Next to Saudi Arabia and Venezuela, Canada claims to be in possession of the third-largest proven crude oil reserve in the world. The Athabasca oil sands (also known as the Alberta tar sands) continue to be a topic of heated discussion in Canada and abroad. Much of the popular debate stems from environmental concerns. The Tar Sands Solutions Network, for example, is a growing international network of organizations that is focused on “stopping the expansion of the Canadian tar sands and its infrastructure of pipelines and tankers, growth that is out of control and happening without consistent care, oversight, or debate.” While I share in a general concern for the protection of human and environmental rights, my ignorance precludes any possibility of my offering an informed voice on the matter. Rather, I think it is important to question the economic purpose of the oil sands.
The economic platform of Canada’s governing Conservative party seems to suggest that the oil sands are responsible resource development. According to Bruce Cheadle of Canadian Press, Harper’s Conservative government has spent $40 million this year alone to advertise Canada’s natural resource sector domestically and internationally. Alberta’s oil reserves, so the Tory message goes, are vital to the growth and stability of a strong global economy. Canada has an abundance of oil and, perhaps more importantly, that oil is “clean” and for sale.
This is not the first time a Conservative government has attempted to sell an abundant Canadian resource to foreign markets. In the late 1950s, Ontario-born, prairie-raised politician John Diefenbaker campaigned for the premiership of Canada on the promise of unifying a divided nation. A deep recession had placed Canada in its worst economic state since the Great Depression of the 1930s, and Diefenbaker’s vision of “One Canada” became the backbone of a 1957 electoral campaign that would see his Progressive Conservatives capture a surprise minority victory over the Liberal government of Louis St. Laurent.
Diefenbaker’s tenure was marred with difficult foreign policy decisions, not the least of which was the sale of Saskatchewan grain. For much of the twentieth-century, commercial grain exports were vital to Canada’s economic health. Accounting for 27 percent of Canada’s total merchandise exports in the late 1920s, wheat and wheat flour sales comprised the single-largest proportion of Canadian international business. This number dropped to 12 percent by the late 1950s, which prompted Diefenbaker to act. The fiery populist was committed to return the sale of Saskatchewan grain to the fore of Canada’s fiscal agenda but needed to secure a major buyer to do so. After struggling to sell to the United States, Diefenbaker’s government made a bold move in early 1961 when it agreed to sell a large quantity of wheat to Beijing. The agreement secured a major foreign market for Canada’s economy, boosted the popularity of the Progressive Conservatives in the Prairie Provinces, and aided a then famine-stricken China.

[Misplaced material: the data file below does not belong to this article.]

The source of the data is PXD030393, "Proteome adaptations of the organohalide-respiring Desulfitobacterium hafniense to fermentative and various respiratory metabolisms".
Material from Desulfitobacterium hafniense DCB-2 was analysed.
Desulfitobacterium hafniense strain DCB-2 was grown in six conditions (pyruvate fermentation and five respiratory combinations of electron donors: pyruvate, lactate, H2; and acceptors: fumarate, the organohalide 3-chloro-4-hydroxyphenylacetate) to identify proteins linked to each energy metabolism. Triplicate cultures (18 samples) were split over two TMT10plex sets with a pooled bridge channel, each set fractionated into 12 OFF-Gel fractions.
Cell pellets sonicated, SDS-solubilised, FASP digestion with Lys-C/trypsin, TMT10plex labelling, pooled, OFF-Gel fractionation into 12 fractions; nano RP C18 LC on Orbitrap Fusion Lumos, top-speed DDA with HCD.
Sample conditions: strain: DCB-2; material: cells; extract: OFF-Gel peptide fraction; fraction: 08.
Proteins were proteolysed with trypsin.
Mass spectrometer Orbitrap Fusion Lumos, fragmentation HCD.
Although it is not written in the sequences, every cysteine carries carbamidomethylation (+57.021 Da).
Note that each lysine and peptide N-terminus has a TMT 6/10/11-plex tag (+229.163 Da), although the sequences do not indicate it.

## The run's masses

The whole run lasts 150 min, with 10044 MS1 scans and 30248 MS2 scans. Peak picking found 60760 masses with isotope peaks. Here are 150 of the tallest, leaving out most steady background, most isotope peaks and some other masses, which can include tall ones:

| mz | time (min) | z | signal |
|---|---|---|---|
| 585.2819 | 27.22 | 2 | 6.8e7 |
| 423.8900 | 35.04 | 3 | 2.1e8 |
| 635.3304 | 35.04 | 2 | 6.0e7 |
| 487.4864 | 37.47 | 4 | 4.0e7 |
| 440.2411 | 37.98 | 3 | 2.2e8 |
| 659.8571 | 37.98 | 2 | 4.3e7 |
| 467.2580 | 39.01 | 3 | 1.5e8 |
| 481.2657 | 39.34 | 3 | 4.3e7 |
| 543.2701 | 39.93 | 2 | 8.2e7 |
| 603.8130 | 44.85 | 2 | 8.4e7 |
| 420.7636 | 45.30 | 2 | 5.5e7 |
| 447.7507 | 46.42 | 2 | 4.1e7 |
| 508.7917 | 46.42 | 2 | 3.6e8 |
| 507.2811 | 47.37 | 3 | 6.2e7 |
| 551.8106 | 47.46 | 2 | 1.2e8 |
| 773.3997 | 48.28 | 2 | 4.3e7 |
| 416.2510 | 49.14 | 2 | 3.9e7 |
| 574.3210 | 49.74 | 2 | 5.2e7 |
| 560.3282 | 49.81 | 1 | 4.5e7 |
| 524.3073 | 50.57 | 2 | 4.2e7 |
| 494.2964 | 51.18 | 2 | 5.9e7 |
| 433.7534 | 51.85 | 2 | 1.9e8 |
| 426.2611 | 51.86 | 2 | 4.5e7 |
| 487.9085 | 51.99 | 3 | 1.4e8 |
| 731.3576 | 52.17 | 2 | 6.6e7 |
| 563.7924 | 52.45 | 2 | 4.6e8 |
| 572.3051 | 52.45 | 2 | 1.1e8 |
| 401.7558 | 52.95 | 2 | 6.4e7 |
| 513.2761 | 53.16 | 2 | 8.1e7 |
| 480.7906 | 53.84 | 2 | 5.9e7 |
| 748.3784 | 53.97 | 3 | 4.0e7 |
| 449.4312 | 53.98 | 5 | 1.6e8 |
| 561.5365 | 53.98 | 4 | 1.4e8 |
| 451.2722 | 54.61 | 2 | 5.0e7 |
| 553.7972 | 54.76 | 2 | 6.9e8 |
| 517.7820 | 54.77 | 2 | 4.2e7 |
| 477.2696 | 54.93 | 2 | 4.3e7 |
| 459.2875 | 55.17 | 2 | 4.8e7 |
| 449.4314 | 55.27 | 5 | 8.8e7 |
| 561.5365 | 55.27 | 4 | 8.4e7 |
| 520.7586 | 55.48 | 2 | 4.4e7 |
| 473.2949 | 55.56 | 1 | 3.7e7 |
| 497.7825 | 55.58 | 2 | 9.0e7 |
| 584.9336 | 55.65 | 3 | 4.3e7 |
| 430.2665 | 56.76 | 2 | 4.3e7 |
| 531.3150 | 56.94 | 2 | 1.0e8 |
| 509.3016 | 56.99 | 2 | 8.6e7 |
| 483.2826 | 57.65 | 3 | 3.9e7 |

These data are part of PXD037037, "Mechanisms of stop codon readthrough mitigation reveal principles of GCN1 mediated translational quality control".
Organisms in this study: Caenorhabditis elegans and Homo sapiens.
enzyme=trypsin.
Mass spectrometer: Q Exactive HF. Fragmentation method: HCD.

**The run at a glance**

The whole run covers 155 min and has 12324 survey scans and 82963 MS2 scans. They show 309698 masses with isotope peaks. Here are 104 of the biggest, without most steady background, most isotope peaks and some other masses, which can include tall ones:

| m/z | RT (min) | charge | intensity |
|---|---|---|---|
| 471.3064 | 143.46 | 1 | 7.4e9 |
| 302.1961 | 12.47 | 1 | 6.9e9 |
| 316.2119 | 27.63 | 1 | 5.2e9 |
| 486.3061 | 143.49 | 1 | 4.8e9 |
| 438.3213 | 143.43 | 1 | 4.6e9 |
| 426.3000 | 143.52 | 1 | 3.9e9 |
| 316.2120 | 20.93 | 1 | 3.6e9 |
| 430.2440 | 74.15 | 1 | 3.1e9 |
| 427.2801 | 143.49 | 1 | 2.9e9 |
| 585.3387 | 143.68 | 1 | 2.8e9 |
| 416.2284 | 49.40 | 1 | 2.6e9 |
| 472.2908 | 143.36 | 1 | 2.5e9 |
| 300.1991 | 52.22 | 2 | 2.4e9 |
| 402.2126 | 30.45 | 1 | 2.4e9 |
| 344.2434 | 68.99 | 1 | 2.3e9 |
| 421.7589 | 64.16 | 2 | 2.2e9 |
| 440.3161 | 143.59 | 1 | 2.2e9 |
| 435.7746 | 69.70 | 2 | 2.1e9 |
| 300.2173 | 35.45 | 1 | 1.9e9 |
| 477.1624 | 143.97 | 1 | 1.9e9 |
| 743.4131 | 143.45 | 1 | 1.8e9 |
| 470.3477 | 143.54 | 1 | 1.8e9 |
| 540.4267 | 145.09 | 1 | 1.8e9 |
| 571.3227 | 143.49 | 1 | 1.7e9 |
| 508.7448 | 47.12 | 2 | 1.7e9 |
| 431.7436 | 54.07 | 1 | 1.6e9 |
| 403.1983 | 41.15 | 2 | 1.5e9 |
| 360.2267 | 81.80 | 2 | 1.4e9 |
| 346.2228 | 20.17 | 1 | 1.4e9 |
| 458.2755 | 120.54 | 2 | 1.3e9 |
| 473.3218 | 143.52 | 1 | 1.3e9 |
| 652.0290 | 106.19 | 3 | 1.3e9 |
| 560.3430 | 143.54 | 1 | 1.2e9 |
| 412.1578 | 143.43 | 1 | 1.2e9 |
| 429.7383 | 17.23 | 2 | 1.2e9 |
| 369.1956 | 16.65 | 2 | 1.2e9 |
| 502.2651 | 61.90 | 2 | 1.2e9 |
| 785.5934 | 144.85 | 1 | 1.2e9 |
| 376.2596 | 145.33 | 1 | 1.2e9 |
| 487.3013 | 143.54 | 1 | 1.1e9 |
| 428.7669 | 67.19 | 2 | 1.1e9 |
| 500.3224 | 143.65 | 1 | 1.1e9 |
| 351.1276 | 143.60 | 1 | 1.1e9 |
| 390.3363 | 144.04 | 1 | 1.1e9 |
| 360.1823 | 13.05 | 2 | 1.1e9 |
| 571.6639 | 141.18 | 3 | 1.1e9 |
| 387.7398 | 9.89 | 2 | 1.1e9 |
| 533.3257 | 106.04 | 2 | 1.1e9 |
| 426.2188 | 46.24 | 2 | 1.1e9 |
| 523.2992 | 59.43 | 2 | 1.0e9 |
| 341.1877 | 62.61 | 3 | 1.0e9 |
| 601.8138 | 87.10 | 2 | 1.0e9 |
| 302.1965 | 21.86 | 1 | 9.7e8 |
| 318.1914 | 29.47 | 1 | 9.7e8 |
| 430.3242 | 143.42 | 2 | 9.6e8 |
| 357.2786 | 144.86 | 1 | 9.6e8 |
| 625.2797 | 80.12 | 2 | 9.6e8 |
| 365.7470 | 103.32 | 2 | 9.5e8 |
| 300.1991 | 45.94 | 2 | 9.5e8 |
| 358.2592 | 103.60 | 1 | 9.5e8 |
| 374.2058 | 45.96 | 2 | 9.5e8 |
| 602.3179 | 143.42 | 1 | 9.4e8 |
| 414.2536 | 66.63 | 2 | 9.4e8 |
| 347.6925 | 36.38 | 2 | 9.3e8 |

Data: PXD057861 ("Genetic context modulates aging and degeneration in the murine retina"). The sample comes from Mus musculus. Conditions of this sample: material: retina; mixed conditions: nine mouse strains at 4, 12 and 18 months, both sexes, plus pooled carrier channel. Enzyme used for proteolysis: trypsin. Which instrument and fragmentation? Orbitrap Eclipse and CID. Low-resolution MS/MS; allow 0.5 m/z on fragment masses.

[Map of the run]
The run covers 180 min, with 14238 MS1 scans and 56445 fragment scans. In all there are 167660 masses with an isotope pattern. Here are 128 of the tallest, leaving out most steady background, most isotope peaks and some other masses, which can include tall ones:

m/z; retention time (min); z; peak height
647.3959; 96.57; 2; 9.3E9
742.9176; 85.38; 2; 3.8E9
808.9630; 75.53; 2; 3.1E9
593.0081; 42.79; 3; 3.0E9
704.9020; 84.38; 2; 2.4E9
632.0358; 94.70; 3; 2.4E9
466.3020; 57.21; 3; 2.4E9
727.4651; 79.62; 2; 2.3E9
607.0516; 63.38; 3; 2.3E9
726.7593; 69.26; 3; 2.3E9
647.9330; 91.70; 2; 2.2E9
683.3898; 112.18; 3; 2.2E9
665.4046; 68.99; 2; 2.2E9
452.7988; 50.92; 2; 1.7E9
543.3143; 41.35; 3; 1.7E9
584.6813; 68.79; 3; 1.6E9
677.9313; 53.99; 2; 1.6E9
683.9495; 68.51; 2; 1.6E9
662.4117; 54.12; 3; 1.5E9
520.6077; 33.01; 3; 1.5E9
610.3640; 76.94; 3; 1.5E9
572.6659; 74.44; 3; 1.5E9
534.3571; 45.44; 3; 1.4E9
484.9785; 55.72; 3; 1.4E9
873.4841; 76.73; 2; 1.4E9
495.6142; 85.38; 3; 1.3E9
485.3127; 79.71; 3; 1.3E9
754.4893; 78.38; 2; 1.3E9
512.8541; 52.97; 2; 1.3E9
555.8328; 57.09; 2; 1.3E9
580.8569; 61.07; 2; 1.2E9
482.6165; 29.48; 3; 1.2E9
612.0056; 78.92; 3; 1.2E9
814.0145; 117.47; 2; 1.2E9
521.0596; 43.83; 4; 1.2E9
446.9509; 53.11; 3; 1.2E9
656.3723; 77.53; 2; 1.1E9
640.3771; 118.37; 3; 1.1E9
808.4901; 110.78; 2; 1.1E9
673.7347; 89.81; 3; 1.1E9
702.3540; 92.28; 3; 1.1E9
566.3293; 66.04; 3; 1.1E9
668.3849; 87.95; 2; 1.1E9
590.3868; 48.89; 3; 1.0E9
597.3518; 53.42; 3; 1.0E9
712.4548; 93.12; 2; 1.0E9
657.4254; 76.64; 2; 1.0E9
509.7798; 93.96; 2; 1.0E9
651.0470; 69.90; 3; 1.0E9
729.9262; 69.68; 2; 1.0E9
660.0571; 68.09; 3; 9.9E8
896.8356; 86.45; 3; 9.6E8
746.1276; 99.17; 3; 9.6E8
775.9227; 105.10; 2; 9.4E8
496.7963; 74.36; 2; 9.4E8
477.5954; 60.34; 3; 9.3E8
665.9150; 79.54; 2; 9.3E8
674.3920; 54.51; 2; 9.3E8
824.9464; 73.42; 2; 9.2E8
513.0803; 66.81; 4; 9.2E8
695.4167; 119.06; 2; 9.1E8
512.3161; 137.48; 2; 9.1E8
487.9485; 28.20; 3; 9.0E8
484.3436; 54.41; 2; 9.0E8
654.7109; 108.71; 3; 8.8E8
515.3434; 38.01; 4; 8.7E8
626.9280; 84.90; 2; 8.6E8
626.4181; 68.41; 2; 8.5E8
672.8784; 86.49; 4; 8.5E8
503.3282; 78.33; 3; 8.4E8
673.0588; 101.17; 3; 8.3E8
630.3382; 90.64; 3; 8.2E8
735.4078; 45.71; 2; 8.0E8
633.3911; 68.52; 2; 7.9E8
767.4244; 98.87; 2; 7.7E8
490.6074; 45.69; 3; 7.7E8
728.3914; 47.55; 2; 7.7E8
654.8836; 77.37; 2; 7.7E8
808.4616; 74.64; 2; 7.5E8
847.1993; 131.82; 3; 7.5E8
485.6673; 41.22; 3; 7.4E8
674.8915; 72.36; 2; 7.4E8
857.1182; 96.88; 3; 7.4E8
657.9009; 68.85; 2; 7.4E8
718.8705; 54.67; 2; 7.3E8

Yet, there was just one snag. Imperial Oil, the Canadian company contracted to supply bunker oil to the shipping company contracted to transport the wheat across the Pacific, was a subsidiary of New Jersey based Standard Oil. John F. Kennedy’s administration wanted no part of a trade agreement with Communist China, so the United States Treasury Department vehemently opposed the deal. Despite their infamously sour relationship, Diefenbaker and Kennedy helped resolve the issue and the United States agreed to back down. Still, the Treasury Department moved to impose another blockade on Canadian-Sino trade later that year, which added to the contempt that Canada’s prime minister had for his American counterpart.
Although today’s Alberta oil is far more lucrative than 1960s Saskatchewan grain, the current economic predicament that faces Harper is strikingly similar to that which faced Diefenbaker. The Conservatives want to sell the Americans, as is evident from an advertising bill of $40 million and Harper’s persistent negotiations with President Barack Obama. But as is the case once again, it seems our friendly neighbours to the south have no immediate need to rely on Canada for resource goods. Despite Harper’s best effort, the Keystone pipeline has yet to move Canadian oil south to be refined by American companies, which - by the way - after refinement would be sold back to Canada.
The balance of Canadian-American trade favoured the United States in the early 1960s and continues to do so today. Canada has a long and complex history of economic relations with the United States, but has yet to hit a home run in terms of the sale of a natural resource. As a result, Conservative and Liberal governments alike have been forced to look elsewhere to secure major foreign buyers for Canadian goods. Our current governing party seems to be heading down a similar path with Alberta oil, which creates a host of issues that stretch beyond the controversy of environmentalism. Whether or not we take issue with the economic diplomacy of the Harper government, history allows us to appreciate the gravity of American reluctance to Canadian prowess in the global resource market. It seems Harper’s oil may teach a similar lesson to Diefenbaker’s wheat.